August 24, 2016
ONE of the two brand new South Korean-made FA50 “Golden Eagle” lead-in fighter jet platforms of the Philippine Air Force was rendered non-operational after its engine was hit and totally destroyed by a “bird strike.”
“It’s true, one of our FA50 had a bird strike and was grounded because its engine was totally destroyed. I just don’t know if it was only one or both engines,” a former officer of PAF who asked not to be identified told the Manila Standard.
The Manila Standard tried but failed to get an immediate comment from PAF spokesman Colonel Araus Robert Musico and learned that the incident was not reported.
According to the source, the bird strike hit the FA50 jet at the PAF’s runaway at Clark Airfield in Pampanga sometime in March.
“As of now, only one of the FA50s is able to fly because the engine of the damaged jet has not been replaced,” the source said.
In November 2015, the first batch of two of 12 FA50s ordered from the Korean Aerospace Inc. was delivered to PAF. Two more are set to arrive before the end of 2016 and the rest until 2017.
The supersonic lead-jet fighters that are yet to be armed with missiles were bought by the government with a total amount of P18.9 billion.
During the election campaign, President Rodrigo Duterte had criticized the procurement of the lead-in jets as a “waste of money.”
At present, Duterte has prioritized the procurement of naval fast-craft and high-speed combat helicopters to first address the internal security operations especially in Mindanao where kidnapping remains a problem.
But Duterte has promised to continue modernization efforts being started by the previous administration.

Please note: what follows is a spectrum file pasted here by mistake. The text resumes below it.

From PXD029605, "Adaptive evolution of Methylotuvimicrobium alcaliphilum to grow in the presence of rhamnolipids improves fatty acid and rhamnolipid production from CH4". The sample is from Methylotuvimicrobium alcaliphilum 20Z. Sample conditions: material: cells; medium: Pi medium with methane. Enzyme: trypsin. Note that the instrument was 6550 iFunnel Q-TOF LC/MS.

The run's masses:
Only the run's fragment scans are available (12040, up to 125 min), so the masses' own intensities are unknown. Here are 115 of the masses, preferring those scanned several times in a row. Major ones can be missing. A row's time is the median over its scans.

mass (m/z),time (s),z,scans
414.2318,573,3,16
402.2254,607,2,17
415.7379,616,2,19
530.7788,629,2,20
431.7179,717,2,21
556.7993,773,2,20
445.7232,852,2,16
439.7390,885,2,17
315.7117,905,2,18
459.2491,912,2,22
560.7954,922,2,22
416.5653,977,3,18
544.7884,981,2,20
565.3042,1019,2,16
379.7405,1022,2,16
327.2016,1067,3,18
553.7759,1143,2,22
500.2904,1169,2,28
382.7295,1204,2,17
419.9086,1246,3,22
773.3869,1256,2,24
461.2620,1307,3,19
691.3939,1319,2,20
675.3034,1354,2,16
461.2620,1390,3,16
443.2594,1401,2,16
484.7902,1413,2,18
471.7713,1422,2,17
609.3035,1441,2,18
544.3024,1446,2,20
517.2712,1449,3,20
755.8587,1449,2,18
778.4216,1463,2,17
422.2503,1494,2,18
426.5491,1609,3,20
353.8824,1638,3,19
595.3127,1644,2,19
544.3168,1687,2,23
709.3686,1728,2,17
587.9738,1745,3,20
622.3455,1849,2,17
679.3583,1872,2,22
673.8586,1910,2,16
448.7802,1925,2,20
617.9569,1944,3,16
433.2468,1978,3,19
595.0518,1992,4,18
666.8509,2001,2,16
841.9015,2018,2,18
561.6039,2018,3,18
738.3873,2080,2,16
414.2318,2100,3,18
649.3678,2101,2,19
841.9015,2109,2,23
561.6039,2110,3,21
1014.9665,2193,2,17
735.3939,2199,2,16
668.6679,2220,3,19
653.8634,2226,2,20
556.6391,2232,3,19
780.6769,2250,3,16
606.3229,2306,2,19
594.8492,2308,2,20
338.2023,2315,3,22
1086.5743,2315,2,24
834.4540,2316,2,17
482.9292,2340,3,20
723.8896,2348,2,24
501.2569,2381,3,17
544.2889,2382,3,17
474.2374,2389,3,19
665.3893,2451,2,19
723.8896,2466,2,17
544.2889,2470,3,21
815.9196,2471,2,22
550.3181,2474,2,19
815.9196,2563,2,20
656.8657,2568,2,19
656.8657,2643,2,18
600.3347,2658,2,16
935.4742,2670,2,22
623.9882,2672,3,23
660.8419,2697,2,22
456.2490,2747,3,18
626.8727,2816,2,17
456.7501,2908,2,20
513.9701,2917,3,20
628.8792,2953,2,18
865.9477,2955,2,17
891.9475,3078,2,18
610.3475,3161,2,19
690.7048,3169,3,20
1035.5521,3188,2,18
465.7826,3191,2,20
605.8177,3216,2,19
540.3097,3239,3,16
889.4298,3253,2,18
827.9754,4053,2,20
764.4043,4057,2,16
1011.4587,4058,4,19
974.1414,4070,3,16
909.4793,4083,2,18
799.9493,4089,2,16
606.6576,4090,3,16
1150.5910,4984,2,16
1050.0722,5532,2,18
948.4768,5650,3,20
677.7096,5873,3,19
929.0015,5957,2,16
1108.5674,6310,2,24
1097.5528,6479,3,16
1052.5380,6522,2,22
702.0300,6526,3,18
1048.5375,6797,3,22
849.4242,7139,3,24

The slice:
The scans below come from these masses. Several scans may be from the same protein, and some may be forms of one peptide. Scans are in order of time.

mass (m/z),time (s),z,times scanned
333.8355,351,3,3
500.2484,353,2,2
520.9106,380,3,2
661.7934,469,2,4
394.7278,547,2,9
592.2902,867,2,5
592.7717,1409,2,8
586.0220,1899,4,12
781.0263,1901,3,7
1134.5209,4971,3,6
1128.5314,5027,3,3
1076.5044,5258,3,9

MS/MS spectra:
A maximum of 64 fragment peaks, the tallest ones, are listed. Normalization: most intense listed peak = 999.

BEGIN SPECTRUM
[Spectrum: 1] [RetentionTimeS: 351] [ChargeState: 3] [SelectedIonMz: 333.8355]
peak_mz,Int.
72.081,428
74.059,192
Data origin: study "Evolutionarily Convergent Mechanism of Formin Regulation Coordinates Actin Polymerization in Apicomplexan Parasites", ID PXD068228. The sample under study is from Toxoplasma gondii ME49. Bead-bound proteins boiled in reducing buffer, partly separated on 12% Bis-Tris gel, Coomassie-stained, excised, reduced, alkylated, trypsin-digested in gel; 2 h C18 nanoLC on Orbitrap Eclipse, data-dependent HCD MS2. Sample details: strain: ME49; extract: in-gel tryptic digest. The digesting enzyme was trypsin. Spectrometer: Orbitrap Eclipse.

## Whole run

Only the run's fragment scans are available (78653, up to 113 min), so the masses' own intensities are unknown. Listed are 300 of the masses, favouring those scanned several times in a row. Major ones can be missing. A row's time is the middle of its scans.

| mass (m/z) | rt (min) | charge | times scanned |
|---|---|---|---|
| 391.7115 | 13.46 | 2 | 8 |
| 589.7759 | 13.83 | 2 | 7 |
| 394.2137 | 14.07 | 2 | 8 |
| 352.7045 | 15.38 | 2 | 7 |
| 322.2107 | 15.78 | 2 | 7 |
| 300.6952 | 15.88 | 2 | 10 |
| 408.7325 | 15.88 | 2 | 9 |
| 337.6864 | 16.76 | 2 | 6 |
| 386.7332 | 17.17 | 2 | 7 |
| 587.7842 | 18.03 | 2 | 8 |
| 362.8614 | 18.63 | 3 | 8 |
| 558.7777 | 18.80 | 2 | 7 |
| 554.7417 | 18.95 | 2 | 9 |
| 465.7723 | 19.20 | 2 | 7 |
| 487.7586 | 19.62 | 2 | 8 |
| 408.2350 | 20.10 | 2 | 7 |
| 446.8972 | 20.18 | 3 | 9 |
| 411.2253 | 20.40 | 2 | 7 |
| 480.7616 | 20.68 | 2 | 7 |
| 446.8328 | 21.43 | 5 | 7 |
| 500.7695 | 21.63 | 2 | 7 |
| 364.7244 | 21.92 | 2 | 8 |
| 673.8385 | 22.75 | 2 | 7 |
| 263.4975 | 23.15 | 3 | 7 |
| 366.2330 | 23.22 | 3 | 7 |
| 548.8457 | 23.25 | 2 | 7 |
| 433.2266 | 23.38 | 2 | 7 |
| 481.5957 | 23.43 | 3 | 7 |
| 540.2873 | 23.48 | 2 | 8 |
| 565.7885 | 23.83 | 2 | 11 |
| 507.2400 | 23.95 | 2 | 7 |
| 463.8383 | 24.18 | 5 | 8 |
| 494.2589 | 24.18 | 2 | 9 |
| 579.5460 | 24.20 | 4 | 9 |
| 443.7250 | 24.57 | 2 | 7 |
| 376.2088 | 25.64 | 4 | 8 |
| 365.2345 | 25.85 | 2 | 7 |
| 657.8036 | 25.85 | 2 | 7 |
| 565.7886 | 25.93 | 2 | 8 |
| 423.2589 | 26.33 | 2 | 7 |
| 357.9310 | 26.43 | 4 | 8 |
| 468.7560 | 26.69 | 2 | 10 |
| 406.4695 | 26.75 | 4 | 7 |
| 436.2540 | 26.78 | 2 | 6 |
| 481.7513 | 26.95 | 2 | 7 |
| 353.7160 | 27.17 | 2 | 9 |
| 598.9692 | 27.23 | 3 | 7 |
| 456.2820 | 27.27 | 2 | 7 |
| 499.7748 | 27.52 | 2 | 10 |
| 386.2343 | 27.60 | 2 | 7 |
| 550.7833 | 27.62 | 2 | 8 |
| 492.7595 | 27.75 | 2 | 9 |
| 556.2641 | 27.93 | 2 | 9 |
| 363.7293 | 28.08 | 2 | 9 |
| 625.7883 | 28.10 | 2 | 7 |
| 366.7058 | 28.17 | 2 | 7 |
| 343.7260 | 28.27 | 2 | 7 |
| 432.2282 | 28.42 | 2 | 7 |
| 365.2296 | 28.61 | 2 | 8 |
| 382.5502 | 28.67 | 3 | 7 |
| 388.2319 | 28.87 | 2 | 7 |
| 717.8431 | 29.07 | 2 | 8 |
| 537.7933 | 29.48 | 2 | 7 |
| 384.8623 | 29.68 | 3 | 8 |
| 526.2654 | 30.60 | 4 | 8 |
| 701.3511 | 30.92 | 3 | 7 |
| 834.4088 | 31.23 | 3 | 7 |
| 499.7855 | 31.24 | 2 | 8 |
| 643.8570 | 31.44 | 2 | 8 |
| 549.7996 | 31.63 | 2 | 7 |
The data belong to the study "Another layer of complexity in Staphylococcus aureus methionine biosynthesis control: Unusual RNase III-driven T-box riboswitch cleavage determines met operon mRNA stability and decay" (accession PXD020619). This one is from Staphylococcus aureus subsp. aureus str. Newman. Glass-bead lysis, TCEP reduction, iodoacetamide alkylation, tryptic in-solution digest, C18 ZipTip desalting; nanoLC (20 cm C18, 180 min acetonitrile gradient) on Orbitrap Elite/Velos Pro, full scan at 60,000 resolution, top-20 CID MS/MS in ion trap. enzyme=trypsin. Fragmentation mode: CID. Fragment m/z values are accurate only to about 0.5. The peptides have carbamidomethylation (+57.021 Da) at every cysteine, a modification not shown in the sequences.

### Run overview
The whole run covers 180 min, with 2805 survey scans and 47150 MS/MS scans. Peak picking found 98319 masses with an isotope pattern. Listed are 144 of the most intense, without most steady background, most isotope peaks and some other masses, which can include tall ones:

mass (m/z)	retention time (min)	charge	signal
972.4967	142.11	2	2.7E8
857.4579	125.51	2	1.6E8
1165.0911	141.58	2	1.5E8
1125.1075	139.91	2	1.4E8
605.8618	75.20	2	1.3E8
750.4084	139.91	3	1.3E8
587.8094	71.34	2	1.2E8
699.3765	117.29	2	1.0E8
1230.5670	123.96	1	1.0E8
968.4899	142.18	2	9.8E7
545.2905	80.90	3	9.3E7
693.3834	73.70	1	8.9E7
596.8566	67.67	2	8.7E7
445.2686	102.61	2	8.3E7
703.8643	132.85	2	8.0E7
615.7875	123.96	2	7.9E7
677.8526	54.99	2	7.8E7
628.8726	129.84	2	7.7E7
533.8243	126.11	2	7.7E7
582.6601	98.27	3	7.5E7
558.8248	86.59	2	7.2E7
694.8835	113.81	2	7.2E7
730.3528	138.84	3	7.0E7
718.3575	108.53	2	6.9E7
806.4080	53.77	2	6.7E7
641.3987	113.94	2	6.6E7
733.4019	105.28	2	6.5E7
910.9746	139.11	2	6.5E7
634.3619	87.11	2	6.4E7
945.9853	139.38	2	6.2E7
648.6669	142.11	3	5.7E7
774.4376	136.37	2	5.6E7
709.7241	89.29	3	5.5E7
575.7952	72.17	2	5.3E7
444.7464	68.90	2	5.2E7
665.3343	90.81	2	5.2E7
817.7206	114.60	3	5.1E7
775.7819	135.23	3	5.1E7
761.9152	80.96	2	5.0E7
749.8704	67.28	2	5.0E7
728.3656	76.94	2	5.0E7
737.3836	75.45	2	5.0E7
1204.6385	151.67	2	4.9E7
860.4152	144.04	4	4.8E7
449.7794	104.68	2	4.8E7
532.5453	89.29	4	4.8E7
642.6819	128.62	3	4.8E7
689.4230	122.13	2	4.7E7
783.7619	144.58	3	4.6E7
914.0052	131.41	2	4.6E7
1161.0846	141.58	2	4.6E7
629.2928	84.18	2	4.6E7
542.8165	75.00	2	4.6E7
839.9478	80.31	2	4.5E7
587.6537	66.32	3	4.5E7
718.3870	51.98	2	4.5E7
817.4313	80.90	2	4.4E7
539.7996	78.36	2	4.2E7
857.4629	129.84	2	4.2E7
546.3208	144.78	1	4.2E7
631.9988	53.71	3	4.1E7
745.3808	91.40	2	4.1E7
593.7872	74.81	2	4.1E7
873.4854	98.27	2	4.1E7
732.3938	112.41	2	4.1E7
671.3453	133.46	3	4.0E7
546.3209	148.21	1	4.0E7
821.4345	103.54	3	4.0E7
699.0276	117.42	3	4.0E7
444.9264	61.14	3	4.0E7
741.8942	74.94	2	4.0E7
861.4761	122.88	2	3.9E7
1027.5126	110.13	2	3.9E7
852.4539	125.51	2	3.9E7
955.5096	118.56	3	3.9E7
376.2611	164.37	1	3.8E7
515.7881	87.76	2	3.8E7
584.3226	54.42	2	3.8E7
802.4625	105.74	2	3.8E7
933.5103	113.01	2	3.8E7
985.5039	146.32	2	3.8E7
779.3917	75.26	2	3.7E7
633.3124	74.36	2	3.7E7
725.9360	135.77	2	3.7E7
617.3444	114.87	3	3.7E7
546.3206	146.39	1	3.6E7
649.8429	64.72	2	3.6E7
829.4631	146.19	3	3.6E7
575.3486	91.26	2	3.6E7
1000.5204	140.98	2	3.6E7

The French company that won the bid to design Australia’s new $50 billion submarine fleet has suffered a massive leak of secret documents, raising fears about the future security of top-secret data on the navy’s future fleet.
The stunning leak, which runs to 22,400 pages and has been seen by The Australian, details the entire secret combat capability of the six Scorpene-class submarines that French shipbuilder DCNS has designed for the Indian Navy.
A variant of the same French-designed Scorpene is also used by the navies of Malaysia, Chile and, from 2018, Brazil, so news of the Edward Snowden-sized leak — revealed today — will trigger alarm at the highest level in these countries. Marked “Restricted Scorpene India”, the DCNS documents detail the most sensitive combat capabilities of India’s new $US3 bn ($3.9bn) submarine fleet and would provide an intelligence bonanza if obtained by India’s strategic rivals, such as Pakistan or China.
The leak will spark grave concern in Australia and especially in the US where senior navy officials have privately expressed fears about the security of top-secret data entrusted to France.
In April DCNS, which is two-thirds owned by the French government, won the hotly contested bid over Germany and Japan to design 12 new submarines for Australia. Its proposed submarine for Australia — the yet-to-be-built Shortfin Barracuda — was chosen ahead of its rivals because it was considered to be the quietest in the water, making it perfectly suited to intelligence-gathering operations against China and others in the region.
Any stealth advantage for the navy’s new submarines would be gravely compromised if data on its planned combat and performance capabilities was leaked in the same manner as the data from the Scorpene. The leaked DCNS data details the secret stealth capabilities of the six new Indian submarines, including what frequencies they gather intelligence at, what levels of noise they make at various speeds and their diving depths, range and endurance — all sensitive information that is highly classified. The data tells the submarine crew where on the boat they can speak safely to avoid detection by the enemy. It also discloses magnetic, electromagnetic and infra-red data as well as the specifications of the submarine’s torpedo launch system and the combat system.